Friday, 19 July 2013

How to Best Breakup The Eurozone?

The Eurozone is in an extremely fragile situation with a one-star resilience rating for the past year and a half. The system is reaching critical complexity very quickly and inexorably (current complexity is approximately 390, the critical value at which breakup is inevitable is around 426).

First of all, highly complex systems, such as today's economy, are basically out of control - the current crisis is sufficient empirical proof - and their dynamics is beyond our comprehension. There is no way we can describe such a system using traditional mathematics. No model will work here. Secondly, politics is not only unwilling to intervene, it is incapable of any form of intervention because of the immense complexity of the problem and, if that were not enough, political agendas are imposed by finance. Governments are giving up sovereignty whether they like it or not. This compounds the problem further. It appears the system will break up.  There is talk of establishing a two-speed EU.

We have performed an analysis of a set of hypothetical scenarios, in which the system would be "split" into clusters of countries with a certain degree of affinity. We have measured the resilience of each cluster. The following groups of countries have been analyzed:

EU 15 (this is the entire system):
Complexity = 167.1, Resilience = 56%

G7 (France, Germany, Italy and UK):
Complexity = 52.7, Robustness = 66%

G7 - UK
Complexity = 38,7, Robustness = 67%

PIGS (Portugal, Ireland, Greece and Spain)
Complexity = 57.6, Robustness = 58%

MED (France, Greece, Italy, Portugal and Spain)
Complexity = 72.1, Robustness = 59%

MED - Greece and Portugal
Complexity = 41.9, Robustness = 59%

EU 15 - G7
Complexity = 116.8, Robustness = 55%

Northern Countries (UK. Sweden, Finland, Denmark, Netherlands)
Complexity = 76.1, Robustness = 66%

EU15 - G7 - Northern countries
Complexity = 86.6, Robustness = 56%

The following conclusions can be drawn:

• The entire system (EU15) has a low robustness - 56%
• The G7 countries as a group have a robustness of 66%, that is 10% higher than the entire system
• The G7 group, excluding the UK (which hasn't adopted the Euro) is slightly more robust - 67%
• Placing Italy in the MED group would make little sense because the robustness would be only 59%
• The Northern countries enjoy a robustness of 66%
• The remaineder of EU15 - the G7 and Northern countries would have a robustness of 56%, equal to that of the entire system today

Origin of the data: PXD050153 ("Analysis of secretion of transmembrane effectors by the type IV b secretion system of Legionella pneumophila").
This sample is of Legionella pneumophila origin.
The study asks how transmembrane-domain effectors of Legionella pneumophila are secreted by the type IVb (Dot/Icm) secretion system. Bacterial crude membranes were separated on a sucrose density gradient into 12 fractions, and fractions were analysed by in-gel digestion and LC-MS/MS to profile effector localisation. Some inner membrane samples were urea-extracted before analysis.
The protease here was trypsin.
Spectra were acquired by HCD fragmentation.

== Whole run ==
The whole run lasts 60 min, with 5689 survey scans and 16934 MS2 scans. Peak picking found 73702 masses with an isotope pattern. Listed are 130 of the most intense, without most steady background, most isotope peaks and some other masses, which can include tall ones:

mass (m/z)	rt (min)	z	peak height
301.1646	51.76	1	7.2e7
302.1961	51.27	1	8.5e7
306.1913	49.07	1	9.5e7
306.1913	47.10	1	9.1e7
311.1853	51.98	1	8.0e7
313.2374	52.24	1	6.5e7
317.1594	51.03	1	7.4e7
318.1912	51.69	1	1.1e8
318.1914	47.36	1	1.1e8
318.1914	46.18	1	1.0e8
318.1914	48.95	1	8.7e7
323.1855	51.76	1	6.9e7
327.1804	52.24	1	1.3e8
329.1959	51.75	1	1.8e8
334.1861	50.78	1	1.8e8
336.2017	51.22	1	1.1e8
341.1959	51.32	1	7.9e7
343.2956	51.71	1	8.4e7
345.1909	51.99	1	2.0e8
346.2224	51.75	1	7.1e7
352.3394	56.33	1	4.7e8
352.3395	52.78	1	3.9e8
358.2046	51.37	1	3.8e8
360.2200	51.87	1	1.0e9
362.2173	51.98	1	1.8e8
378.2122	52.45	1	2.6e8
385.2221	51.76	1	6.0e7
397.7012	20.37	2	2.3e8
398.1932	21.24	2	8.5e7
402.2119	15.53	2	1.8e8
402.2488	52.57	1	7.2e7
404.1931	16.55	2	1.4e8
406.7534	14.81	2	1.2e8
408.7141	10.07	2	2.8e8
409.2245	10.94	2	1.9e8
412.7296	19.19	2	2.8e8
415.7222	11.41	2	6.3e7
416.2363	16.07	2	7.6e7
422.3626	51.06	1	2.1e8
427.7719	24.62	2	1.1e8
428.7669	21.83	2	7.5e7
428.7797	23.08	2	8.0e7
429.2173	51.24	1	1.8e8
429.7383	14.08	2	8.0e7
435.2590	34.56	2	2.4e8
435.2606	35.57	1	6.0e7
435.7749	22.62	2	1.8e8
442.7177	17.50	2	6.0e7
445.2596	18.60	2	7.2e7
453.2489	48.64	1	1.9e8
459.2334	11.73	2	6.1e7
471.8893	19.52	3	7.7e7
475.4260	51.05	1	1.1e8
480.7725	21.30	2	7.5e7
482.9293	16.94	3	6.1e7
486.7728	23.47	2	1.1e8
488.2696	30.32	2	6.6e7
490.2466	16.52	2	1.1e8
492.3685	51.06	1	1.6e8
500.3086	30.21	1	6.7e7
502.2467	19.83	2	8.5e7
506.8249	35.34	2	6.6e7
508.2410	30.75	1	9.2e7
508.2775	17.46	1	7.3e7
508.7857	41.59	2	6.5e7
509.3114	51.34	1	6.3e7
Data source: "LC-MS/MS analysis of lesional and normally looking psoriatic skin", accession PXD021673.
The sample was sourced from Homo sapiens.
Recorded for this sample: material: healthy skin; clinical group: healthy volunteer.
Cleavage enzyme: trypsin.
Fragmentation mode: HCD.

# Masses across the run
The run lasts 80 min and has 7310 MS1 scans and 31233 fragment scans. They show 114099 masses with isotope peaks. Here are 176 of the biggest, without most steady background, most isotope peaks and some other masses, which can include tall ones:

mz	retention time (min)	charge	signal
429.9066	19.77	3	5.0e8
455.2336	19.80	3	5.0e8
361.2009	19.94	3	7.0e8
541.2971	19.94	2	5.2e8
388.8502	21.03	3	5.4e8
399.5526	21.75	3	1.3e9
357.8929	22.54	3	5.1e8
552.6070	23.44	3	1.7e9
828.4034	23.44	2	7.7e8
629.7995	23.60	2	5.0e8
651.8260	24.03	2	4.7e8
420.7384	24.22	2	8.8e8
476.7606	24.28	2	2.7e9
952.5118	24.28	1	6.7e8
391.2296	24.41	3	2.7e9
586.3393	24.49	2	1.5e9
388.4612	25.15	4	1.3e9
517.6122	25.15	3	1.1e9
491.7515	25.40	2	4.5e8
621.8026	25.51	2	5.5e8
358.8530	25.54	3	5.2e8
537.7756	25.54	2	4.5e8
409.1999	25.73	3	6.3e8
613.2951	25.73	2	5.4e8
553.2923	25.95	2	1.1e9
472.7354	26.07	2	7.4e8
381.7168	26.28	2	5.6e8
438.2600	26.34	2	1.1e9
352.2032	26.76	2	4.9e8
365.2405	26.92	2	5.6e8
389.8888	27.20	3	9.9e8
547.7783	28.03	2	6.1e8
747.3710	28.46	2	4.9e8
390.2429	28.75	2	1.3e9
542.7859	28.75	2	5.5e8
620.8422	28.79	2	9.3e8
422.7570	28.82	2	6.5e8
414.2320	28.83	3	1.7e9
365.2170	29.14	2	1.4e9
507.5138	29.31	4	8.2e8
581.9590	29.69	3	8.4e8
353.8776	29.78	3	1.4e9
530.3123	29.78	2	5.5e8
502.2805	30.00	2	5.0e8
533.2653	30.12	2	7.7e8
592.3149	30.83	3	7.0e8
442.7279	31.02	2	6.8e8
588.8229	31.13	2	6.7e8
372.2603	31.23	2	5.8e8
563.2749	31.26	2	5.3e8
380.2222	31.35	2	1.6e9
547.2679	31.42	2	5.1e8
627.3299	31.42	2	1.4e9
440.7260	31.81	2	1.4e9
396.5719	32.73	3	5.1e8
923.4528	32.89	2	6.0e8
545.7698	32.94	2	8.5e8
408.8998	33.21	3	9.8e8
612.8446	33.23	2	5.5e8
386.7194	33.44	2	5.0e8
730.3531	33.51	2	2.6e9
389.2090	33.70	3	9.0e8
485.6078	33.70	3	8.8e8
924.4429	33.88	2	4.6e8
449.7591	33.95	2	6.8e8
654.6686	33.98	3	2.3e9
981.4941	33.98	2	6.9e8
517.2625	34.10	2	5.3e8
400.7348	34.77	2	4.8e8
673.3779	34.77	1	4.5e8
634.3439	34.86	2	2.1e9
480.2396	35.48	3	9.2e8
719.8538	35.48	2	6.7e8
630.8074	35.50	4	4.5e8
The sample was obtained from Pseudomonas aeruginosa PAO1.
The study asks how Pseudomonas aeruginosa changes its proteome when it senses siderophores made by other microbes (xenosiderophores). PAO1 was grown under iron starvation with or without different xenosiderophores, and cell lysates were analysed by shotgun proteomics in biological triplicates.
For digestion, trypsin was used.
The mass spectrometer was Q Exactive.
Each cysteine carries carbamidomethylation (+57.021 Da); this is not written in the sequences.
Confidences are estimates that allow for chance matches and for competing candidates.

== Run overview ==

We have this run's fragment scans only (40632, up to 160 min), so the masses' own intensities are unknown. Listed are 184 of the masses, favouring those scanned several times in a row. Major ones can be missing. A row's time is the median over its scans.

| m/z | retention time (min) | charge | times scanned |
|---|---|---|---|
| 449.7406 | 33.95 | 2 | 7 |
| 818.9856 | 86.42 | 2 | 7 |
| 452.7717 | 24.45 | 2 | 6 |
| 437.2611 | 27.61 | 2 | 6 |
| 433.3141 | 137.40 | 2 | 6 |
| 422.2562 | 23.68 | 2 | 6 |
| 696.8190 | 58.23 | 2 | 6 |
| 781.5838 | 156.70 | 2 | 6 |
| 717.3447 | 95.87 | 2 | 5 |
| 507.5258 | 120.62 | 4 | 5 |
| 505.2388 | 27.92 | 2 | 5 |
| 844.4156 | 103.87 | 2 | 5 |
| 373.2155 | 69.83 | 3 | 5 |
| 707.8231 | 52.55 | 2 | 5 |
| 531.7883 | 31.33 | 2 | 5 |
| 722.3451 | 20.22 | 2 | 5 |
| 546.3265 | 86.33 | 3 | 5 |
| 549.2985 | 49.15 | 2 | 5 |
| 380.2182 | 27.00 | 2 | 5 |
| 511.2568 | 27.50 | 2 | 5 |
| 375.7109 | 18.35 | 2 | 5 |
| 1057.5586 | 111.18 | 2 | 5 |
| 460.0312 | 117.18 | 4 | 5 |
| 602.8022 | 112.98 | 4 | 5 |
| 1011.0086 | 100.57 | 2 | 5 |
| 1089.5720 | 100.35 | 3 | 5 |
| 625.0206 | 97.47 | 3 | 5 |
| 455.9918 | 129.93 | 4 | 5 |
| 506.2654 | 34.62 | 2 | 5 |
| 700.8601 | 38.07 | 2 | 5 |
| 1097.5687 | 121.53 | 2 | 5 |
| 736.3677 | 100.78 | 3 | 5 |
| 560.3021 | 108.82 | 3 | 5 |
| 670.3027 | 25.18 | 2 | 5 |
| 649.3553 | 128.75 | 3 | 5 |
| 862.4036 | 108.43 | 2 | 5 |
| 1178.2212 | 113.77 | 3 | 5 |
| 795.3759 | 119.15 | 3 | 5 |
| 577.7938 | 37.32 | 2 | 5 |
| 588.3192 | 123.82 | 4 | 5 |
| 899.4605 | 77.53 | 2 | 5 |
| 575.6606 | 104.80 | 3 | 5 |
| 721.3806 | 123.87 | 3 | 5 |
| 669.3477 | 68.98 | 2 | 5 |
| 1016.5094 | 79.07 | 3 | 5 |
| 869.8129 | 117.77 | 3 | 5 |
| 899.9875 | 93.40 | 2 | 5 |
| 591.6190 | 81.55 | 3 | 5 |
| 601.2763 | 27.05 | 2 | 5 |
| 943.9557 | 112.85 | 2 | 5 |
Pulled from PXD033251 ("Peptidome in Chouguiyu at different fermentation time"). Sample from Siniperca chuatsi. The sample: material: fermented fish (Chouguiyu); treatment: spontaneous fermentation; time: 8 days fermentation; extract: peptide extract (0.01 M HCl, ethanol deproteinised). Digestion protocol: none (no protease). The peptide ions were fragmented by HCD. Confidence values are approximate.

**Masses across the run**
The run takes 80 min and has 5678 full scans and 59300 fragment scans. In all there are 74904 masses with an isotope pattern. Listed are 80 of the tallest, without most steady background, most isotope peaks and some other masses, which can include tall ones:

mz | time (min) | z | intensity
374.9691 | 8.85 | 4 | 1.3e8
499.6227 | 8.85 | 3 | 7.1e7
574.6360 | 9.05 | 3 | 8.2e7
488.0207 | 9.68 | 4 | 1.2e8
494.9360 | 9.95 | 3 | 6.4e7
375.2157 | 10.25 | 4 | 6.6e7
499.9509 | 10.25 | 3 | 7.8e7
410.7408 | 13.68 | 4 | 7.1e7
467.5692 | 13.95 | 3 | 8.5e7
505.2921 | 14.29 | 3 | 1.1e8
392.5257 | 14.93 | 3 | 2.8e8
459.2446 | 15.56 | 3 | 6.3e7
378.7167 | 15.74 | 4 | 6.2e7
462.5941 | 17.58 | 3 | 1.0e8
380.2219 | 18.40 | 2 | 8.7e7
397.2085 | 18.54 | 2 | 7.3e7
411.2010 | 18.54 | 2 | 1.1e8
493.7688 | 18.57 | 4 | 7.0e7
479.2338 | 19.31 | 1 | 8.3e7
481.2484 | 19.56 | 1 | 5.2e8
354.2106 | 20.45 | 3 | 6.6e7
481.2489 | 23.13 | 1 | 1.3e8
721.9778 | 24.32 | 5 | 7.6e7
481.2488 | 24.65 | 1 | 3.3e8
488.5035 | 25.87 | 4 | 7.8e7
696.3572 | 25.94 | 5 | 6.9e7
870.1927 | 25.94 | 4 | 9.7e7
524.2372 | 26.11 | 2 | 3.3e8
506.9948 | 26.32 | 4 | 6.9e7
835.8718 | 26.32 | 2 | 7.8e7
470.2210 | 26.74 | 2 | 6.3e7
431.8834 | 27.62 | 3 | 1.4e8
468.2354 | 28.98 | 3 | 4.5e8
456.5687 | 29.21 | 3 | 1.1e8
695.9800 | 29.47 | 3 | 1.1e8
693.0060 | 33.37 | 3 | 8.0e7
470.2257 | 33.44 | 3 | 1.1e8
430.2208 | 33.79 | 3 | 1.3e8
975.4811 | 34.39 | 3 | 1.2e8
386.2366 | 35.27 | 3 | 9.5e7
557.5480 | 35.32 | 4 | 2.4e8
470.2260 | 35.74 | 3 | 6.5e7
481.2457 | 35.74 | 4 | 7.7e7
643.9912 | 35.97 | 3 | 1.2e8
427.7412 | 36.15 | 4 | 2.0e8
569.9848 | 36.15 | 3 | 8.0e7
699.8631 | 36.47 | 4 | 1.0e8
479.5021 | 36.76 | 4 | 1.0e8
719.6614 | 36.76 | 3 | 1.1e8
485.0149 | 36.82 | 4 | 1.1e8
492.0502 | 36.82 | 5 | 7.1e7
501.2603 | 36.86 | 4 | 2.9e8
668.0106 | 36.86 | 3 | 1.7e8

The point is now this. Since trying to manage a huge, higly complex and fragile system is risky business, it is better to break it up into less complex and more robust sub-systems, attempting to fix each one. This does not guarantee that the whole will perform better. However, the fact is that today the entire system is extremely vulnerable. Before we start to fix the problem we must cast it in a form in which a fix may be attempted and with better chances of success. We therefore suggest to "break up" the EU15 into the following clusters of countries:

1. Germany, France and Italy - the robustness of this group is 67%
2. UK, Sweden, Finland, Denmark and the Netherlands - the robustness is 66%
3. All remaining countries - robustness is 56%

The idea is not to institute different currencies in these groups. The idea is to cluster countries into more homogenous groups, so that a more specific cure can be deployed in these groups, not in single countries. Italy, for example, does not belong to the PIIGS, as it has a solid banking system and the EU's second largest manufacturing industry, not to mention that it has a low level of private debt. Imposing severe austerity measures on a country like Italy is counterproductive. The recent tax increases are contributing to the destruction of the real economy, favoring only the speculators.

Austerity measures and other policies should be applied in a coordinated fashion and, most importantly, to "homogenous" groups of countries to be most effective. This will avoid weakening countries that can help those in trouble and will allow to treat the system in a way that takes into account its natural structural properties. Trying to fix the problem based on uncoordinated ad-hoc interventions, focusing on one country at a time and strangling its economy, is going to favor the domino effect which everyone wants to avoid so badly (really?).